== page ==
I have already talked about Linear B a little bit on this blog, for example in the post explaining the first line of the CREWS logo HERE. It was a syllabic writing system, used by the Mycenaean palaces in ancient Greece during the 15th-13th centuries BC, and its surviving inscriptions are predominantly detailed economic records of the palatial centres.

We know that within the palatial centres, the central administration was maintaining close control of a wide range of commodities and personnel through written records (see Figure 1 for a record of sheep, for example). Strikingly, these methods of administration were virtually identical at each of the palaces across Crete and mainland Greece – despite being hundreds of miles apart and sometimes also chronologically distant from each other (e.g. the palace at Knossos on Crete was destroyed perhaps as much as 200 years before the mainland palaces).AN00259220_001_l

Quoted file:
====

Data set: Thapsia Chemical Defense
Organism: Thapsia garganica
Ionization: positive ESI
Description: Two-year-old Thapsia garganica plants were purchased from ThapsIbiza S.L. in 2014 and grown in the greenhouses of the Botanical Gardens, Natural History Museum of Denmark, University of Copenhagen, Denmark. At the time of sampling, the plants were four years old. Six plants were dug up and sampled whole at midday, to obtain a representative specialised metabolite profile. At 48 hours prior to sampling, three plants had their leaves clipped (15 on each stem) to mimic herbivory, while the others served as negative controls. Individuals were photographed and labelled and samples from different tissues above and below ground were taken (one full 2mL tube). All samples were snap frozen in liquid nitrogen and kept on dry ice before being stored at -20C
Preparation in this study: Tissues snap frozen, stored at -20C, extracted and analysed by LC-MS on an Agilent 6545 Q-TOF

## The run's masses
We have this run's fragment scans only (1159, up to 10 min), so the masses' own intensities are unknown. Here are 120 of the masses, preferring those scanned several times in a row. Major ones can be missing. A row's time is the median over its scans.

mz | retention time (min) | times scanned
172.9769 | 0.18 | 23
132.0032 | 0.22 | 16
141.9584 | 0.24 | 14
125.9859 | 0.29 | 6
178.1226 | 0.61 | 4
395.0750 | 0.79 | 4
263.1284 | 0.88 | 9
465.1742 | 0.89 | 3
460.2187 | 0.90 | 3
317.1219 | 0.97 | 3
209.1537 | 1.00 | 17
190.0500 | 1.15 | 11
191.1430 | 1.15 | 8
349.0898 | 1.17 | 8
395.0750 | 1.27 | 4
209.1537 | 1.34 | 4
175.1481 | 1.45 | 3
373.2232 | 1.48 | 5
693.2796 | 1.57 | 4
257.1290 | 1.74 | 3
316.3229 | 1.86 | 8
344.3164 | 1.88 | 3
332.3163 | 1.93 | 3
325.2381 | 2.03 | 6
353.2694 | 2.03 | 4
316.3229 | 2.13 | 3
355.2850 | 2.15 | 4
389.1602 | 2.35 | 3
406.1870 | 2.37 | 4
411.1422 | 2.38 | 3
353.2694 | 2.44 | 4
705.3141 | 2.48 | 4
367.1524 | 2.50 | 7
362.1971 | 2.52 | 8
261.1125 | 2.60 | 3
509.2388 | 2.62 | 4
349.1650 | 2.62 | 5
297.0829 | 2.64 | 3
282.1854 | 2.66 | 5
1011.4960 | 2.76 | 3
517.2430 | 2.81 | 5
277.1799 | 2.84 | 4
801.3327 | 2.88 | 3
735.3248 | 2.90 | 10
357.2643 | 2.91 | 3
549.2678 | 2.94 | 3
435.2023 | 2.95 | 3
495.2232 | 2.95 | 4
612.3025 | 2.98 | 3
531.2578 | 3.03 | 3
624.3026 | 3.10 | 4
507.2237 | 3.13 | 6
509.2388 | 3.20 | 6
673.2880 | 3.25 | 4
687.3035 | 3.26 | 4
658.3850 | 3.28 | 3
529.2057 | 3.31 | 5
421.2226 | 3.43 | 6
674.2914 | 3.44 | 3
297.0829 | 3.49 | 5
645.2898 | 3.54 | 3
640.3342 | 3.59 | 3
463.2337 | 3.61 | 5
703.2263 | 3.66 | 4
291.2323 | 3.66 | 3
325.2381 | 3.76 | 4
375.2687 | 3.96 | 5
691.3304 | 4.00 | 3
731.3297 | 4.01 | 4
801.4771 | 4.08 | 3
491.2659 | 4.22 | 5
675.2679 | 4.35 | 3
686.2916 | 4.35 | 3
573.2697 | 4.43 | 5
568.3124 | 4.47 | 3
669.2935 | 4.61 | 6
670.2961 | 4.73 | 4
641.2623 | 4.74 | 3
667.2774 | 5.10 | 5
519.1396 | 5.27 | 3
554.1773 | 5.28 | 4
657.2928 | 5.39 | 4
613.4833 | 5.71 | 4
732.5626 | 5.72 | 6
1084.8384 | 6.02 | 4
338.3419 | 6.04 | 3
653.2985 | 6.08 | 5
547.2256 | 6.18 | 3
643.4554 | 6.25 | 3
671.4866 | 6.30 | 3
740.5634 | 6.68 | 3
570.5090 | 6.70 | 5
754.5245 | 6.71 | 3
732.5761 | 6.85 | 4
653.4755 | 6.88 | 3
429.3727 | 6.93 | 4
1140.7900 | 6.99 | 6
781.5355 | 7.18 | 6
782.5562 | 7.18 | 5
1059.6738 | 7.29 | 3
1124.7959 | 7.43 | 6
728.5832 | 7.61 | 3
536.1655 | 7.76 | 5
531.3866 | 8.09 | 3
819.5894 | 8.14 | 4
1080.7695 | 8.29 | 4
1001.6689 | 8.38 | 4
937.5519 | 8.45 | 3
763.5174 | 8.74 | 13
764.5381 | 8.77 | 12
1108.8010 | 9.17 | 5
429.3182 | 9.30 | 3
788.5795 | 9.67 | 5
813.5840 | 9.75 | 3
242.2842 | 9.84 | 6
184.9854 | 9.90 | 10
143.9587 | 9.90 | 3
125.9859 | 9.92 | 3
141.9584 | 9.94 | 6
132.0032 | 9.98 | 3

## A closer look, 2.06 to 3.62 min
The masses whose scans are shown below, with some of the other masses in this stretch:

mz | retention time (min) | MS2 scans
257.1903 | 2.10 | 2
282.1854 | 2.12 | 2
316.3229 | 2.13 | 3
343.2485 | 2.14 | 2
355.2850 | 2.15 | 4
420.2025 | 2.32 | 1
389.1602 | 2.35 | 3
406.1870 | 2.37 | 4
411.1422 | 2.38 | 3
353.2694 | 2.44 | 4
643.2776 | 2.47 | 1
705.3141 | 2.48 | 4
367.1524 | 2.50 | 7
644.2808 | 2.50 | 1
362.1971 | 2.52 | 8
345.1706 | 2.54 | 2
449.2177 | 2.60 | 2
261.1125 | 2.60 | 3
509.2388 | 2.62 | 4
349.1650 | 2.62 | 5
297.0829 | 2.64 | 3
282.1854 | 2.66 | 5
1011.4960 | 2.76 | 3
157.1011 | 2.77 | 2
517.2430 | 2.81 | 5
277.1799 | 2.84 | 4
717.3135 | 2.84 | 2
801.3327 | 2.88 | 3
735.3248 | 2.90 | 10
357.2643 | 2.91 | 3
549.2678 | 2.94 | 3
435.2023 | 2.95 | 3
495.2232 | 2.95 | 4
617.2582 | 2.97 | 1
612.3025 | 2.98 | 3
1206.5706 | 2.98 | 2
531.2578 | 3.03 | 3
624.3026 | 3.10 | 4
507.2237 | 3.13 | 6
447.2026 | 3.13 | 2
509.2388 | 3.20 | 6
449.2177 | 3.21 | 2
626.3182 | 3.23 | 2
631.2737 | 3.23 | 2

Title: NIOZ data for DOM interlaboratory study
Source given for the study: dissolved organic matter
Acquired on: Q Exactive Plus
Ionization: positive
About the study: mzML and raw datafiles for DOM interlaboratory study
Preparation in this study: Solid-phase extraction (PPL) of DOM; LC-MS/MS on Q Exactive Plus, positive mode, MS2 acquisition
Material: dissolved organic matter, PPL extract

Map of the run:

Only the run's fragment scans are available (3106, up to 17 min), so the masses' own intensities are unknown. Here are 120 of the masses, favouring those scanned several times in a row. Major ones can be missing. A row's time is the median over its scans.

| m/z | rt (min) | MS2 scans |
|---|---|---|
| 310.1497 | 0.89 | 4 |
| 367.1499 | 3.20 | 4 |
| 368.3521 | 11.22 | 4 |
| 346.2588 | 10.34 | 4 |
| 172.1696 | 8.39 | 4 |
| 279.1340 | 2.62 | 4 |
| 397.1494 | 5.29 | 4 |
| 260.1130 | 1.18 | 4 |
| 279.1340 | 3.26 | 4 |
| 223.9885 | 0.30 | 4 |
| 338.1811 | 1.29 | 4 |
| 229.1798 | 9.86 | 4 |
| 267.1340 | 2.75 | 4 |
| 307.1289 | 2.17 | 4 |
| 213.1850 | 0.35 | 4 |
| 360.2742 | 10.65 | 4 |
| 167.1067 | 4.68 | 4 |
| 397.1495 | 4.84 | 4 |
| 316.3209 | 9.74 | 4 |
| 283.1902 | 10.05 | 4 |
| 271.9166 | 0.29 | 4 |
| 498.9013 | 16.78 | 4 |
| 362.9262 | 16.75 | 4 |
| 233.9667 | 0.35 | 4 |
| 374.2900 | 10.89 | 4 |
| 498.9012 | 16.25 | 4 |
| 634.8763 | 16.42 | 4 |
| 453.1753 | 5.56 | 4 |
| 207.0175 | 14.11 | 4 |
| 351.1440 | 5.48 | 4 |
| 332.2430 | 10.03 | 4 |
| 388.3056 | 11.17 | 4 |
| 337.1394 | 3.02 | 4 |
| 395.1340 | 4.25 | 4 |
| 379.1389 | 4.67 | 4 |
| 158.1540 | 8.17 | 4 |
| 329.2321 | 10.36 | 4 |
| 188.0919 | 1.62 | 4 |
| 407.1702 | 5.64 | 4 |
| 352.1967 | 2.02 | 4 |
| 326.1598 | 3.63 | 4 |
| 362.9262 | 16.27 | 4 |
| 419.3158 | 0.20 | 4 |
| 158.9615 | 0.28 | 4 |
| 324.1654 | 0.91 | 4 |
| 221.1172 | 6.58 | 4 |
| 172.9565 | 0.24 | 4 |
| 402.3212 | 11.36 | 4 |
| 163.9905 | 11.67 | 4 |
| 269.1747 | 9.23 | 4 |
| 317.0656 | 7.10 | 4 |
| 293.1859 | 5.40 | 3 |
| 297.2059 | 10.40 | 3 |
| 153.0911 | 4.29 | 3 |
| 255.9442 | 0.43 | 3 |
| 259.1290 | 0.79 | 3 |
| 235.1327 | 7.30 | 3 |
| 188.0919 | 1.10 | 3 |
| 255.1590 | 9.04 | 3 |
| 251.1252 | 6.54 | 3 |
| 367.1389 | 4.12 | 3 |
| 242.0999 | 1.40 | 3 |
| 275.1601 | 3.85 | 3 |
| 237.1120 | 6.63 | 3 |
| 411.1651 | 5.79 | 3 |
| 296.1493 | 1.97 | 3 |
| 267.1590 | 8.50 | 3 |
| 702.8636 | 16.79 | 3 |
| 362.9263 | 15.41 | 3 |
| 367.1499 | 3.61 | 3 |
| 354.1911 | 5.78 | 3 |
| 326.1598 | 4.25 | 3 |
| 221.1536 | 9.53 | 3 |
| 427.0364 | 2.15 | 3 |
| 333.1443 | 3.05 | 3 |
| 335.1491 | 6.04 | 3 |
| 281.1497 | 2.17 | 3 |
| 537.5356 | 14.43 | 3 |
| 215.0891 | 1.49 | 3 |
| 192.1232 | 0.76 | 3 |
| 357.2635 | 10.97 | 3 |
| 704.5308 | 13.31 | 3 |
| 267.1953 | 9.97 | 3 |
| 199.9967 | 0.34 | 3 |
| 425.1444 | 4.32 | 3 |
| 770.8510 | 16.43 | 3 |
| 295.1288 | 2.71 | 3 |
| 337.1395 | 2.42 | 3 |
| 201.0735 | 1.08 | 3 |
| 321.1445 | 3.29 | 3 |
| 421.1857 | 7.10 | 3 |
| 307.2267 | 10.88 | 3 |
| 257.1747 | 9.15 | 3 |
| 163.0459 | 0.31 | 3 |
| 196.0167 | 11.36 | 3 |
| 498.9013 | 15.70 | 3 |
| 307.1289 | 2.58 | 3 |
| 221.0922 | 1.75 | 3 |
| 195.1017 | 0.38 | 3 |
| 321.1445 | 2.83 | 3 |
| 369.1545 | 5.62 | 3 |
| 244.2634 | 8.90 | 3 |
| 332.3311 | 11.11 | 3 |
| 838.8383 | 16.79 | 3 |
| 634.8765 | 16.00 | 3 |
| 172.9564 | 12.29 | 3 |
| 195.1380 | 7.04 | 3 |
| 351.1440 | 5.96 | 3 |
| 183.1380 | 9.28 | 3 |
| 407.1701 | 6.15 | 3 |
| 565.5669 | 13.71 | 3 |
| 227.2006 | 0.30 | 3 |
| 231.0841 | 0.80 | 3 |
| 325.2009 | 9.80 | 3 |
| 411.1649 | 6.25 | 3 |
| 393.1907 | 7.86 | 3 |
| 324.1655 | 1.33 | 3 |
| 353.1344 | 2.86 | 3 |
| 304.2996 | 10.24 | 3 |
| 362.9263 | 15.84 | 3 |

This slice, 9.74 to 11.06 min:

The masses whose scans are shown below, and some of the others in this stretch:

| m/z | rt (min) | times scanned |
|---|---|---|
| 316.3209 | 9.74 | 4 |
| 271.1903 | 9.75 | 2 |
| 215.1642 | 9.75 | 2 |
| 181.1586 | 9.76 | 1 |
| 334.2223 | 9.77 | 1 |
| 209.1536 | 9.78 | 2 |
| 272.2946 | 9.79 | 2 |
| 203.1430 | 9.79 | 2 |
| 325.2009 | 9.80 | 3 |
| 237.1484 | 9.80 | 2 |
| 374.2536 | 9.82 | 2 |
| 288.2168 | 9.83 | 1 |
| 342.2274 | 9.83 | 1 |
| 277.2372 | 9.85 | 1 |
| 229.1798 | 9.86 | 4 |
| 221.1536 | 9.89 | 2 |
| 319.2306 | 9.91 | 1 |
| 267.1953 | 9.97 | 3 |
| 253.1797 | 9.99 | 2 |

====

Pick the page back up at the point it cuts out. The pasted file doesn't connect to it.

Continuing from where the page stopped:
Figure 1. Mycenaean clay tablet from Knossos, Crete, written in the syllabic Linear B writing system. It is a bureaucratic document recording numbers of sheep. Copyright: Trustees of the British Museum, no. 1910,0423.2.

Now there isn’t time in this post to talk through the details of the Mycenaean economy, although it’s something of a favourite topic of mine and I am sure we will return to it some day. After all, the economic context in which Linear B  was used is key to understanding the use and development of writing in this period – putting the Context into Contexts of and Relations between Early Writing Systems.

But the real reason for this post was to highlight some wonderful work by my colleague Anna Judson, who has created an ingenious boardgame called Mycenopoly. The game uses Mycenaean sites and concepts – and, delightfully, all the text is written in Linear B. Which just shows you that Linear B is alive and well, over 3,000 years later, and that there is much more you can do with ancient writing systems than just studying them in the abstract!

mycenopoly

Figure 2. Anna Judson’s Mycenopoly.

You can read more about Mycenopoly on Anna’s blog HERE, and we will return to the CREWS logo and the Venetic alphabet, as promised, sometime soon.

~ Pippa Steele (Principal Investigator of the CREWS project)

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